For those who are suspicious of the photo/essay format, it is, it seems to me, in Still Pictures both all of a piece with her previous career as a critic on photography and her own talent in taking esoteric photographs (hundreds of photos of burdock leaves), acknowledging the visual part of her creative talents, which resulted in a number of exhibitions. There is also an opaque quality to the way she matches the photographs with text and uses them as both shield and tease. One has that queasy dread mixed with curiosity that a trick is being played through deceptive simplicity. Some critics have deemed her book ‘slight’, or been perplexed by its apparent lack of revelations. Yet Malcolm includes a cool account of her affair with the man who was to become her second husband, at the time married to his first wife. Their trysts eventually forced the man to rent a separate apartment for their romantic assignments, the passionate urgency behind this move more associated with the office Casanovas of Billy Wilder’s film The Apartment than two sober employees of The New Yorker (the section is also, perhaps mischievously, called ‘The Apartment’), Malcolm uses a banal musing on a particular style of ceramic cup to kick off the reminiscence. But behind it all is the shadow of an invalid husband, who would die in the same year that she married the man from the apartment trysts.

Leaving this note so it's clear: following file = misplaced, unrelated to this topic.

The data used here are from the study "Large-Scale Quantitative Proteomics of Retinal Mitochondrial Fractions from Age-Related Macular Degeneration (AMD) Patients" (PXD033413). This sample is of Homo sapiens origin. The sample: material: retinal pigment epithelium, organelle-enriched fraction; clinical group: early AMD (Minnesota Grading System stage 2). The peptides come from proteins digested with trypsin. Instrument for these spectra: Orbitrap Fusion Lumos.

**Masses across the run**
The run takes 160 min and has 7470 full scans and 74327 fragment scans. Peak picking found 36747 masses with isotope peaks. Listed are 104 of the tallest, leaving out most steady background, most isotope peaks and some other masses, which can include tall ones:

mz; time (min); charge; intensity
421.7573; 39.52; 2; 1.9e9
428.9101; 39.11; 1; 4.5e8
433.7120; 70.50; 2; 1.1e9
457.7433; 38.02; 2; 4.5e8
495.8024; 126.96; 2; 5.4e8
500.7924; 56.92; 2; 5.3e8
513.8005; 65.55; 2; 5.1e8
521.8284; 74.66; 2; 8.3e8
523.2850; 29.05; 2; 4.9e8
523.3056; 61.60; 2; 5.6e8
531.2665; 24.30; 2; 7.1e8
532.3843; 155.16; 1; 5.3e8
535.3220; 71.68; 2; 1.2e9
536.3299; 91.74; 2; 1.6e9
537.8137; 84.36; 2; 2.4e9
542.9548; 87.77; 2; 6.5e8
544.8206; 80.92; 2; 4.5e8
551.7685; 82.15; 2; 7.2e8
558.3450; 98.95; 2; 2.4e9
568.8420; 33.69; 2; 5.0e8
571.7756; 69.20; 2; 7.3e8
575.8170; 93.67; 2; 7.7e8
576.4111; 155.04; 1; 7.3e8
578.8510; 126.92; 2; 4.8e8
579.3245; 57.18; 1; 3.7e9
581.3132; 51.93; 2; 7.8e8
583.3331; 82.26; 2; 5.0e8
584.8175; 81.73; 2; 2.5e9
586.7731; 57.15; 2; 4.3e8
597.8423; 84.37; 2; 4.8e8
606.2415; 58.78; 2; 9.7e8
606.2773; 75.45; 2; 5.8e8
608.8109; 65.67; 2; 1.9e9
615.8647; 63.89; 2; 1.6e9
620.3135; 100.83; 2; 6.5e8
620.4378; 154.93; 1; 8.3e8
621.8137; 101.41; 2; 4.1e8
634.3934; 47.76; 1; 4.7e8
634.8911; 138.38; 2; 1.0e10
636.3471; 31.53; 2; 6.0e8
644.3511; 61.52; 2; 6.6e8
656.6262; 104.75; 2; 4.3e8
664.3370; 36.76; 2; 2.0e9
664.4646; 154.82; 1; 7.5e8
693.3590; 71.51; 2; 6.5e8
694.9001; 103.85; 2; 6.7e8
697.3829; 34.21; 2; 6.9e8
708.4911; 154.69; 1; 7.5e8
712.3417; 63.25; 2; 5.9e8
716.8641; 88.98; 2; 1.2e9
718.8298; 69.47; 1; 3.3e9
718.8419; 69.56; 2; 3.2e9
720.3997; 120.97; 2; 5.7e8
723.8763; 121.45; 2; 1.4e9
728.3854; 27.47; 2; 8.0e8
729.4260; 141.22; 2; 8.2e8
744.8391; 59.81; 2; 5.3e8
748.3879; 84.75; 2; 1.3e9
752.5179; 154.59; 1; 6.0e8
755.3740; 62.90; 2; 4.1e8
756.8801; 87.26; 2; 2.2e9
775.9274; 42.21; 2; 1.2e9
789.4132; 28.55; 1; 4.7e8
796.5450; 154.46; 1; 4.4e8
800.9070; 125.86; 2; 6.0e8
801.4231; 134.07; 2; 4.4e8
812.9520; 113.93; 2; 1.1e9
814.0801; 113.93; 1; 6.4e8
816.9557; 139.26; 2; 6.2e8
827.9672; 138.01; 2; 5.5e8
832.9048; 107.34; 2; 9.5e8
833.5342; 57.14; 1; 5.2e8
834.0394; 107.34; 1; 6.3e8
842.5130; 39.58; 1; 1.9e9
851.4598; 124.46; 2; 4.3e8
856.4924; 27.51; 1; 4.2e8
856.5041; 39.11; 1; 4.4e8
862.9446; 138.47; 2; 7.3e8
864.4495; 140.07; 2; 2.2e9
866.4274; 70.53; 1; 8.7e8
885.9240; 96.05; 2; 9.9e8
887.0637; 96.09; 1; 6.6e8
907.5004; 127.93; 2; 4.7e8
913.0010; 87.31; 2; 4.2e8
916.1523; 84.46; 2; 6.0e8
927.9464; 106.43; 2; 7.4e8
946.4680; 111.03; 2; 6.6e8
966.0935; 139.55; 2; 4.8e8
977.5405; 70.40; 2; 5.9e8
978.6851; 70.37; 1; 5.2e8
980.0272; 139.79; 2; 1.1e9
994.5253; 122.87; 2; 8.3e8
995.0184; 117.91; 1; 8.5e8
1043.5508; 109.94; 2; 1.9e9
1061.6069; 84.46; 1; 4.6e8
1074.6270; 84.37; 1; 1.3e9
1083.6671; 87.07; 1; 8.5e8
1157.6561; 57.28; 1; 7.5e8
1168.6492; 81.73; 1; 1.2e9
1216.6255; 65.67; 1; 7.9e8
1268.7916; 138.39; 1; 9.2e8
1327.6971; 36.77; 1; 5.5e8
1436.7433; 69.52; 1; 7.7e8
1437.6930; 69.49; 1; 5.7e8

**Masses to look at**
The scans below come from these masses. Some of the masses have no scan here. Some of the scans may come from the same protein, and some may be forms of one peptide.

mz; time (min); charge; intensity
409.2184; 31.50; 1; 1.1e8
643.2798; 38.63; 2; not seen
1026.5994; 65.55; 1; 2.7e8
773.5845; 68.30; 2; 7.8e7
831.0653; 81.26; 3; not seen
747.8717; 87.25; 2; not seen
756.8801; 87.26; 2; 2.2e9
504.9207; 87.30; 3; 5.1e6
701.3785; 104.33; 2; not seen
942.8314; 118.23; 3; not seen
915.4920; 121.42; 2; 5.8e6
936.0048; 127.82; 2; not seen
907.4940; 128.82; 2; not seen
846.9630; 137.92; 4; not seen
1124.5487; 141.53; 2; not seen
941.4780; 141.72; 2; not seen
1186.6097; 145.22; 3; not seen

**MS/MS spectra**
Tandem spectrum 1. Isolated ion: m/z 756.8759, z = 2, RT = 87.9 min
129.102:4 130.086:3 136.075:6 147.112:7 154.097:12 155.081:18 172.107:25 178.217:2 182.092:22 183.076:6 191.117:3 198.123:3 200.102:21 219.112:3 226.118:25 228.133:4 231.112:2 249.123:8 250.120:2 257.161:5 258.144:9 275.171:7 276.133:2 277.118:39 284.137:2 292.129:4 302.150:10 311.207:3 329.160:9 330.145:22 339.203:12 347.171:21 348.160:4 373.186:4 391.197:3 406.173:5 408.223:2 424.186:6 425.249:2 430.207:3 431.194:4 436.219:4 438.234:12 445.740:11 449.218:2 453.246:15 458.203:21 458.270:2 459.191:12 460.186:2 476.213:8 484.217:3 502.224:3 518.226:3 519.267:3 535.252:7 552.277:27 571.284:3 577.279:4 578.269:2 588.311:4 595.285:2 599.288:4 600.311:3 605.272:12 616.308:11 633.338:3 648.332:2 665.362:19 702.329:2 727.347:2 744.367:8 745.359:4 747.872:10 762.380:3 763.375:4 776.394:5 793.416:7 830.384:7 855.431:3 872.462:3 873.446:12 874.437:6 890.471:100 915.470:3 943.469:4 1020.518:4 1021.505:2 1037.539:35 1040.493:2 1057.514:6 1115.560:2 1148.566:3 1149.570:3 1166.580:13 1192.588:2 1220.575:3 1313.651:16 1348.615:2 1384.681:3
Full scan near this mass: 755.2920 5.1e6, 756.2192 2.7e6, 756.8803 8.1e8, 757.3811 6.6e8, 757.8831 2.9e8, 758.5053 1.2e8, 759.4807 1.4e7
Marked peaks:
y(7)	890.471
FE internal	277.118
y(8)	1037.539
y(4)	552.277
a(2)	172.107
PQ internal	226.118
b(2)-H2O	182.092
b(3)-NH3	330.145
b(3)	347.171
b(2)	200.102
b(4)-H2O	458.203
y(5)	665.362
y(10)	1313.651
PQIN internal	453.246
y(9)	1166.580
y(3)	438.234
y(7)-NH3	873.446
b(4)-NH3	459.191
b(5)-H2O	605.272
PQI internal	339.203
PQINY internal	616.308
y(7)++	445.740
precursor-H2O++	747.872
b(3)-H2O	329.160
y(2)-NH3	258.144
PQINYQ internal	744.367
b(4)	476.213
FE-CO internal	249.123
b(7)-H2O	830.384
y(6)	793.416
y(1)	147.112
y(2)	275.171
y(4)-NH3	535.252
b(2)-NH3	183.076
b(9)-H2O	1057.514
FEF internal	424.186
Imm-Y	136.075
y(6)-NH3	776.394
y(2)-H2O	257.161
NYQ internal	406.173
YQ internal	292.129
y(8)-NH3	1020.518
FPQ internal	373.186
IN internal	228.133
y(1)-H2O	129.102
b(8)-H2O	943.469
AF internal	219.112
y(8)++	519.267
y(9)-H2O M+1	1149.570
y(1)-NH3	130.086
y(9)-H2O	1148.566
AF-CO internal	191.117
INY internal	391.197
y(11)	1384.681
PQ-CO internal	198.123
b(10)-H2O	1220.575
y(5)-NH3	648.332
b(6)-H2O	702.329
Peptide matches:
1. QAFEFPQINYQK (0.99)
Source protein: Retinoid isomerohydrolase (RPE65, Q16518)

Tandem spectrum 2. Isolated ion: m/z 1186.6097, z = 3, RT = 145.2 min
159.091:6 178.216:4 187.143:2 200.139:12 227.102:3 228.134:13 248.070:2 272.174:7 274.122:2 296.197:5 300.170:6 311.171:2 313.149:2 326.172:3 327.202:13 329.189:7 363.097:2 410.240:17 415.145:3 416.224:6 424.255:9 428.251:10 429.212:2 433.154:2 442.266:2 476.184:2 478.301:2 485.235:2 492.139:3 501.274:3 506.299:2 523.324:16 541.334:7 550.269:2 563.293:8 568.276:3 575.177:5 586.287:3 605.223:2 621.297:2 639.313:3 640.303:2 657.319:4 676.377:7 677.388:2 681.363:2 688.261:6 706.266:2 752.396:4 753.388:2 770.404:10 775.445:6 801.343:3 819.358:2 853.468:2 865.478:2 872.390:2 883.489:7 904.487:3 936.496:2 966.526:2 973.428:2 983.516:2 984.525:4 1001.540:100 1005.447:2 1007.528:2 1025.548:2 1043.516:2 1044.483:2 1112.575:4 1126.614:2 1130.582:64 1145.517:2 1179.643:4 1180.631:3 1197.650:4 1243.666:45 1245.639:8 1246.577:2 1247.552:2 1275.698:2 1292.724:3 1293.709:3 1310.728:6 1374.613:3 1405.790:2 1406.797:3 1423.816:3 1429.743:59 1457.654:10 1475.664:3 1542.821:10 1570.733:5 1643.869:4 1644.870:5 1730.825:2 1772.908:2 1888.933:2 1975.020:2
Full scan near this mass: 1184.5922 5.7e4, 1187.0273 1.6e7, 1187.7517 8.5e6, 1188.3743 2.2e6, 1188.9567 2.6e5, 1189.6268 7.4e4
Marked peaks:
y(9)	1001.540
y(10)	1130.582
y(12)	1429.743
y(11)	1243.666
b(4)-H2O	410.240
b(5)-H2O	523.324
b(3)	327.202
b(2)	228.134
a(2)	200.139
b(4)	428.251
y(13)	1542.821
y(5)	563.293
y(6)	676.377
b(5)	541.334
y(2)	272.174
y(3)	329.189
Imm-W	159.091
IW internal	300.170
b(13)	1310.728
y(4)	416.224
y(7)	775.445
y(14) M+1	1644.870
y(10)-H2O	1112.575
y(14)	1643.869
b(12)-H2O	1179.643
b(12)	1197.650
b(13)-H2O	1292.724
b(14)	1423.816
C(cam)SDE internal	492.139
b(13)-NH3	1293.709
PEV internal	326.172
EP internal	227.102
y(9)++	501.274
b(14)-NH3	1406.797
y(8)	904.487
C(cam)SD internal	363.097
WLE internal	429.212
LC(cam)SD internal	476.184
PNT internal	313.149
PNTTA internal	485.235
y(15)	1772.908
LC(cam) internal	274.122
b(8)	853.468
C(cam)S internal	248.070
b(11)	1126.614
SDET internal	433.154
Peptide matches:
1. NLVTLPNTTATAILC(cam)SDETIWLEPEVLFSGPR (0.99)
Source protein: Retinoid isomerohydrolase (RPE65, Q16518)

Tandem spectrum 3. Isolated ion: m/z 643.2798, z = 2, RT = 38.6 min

Mischief and horseplay, fooling around, are themes from family life that she returns to, as well as a distinctive sardonic humour that she identifies as Czech. Humour, she maintains, ‘was derived from the Dadaist, absurd playful-dangerous hour of the Czech avant-garde’. Frazier, in his introduction, tells us that she had a particular fascination for making collage bookmarks: these might be fashioned from ‘papers from her father’s psychiatric practice, Chinese Communist propaganda leaflets, Soviet hotel DO NOT DISTURB signs’. Her passion for collage offers clues to the present work too, which in some ways is a literary mystery game where what is left out may be as telling as what is included.
Malcolm refused to make herself likeable – a key component in the American optimism canon. Yet in other ways she became the perfect American WASP intellectual. Her outbursts of tetchiness are as bracing as that first foray into icy seawaters for a winter swim ‑ and can induce an equally swift intake of breath. This is particularly true of the more snarkish observations about her mother. But as with so many polite conventions, Malcolm has no truck with obligatory sentimentality about parents.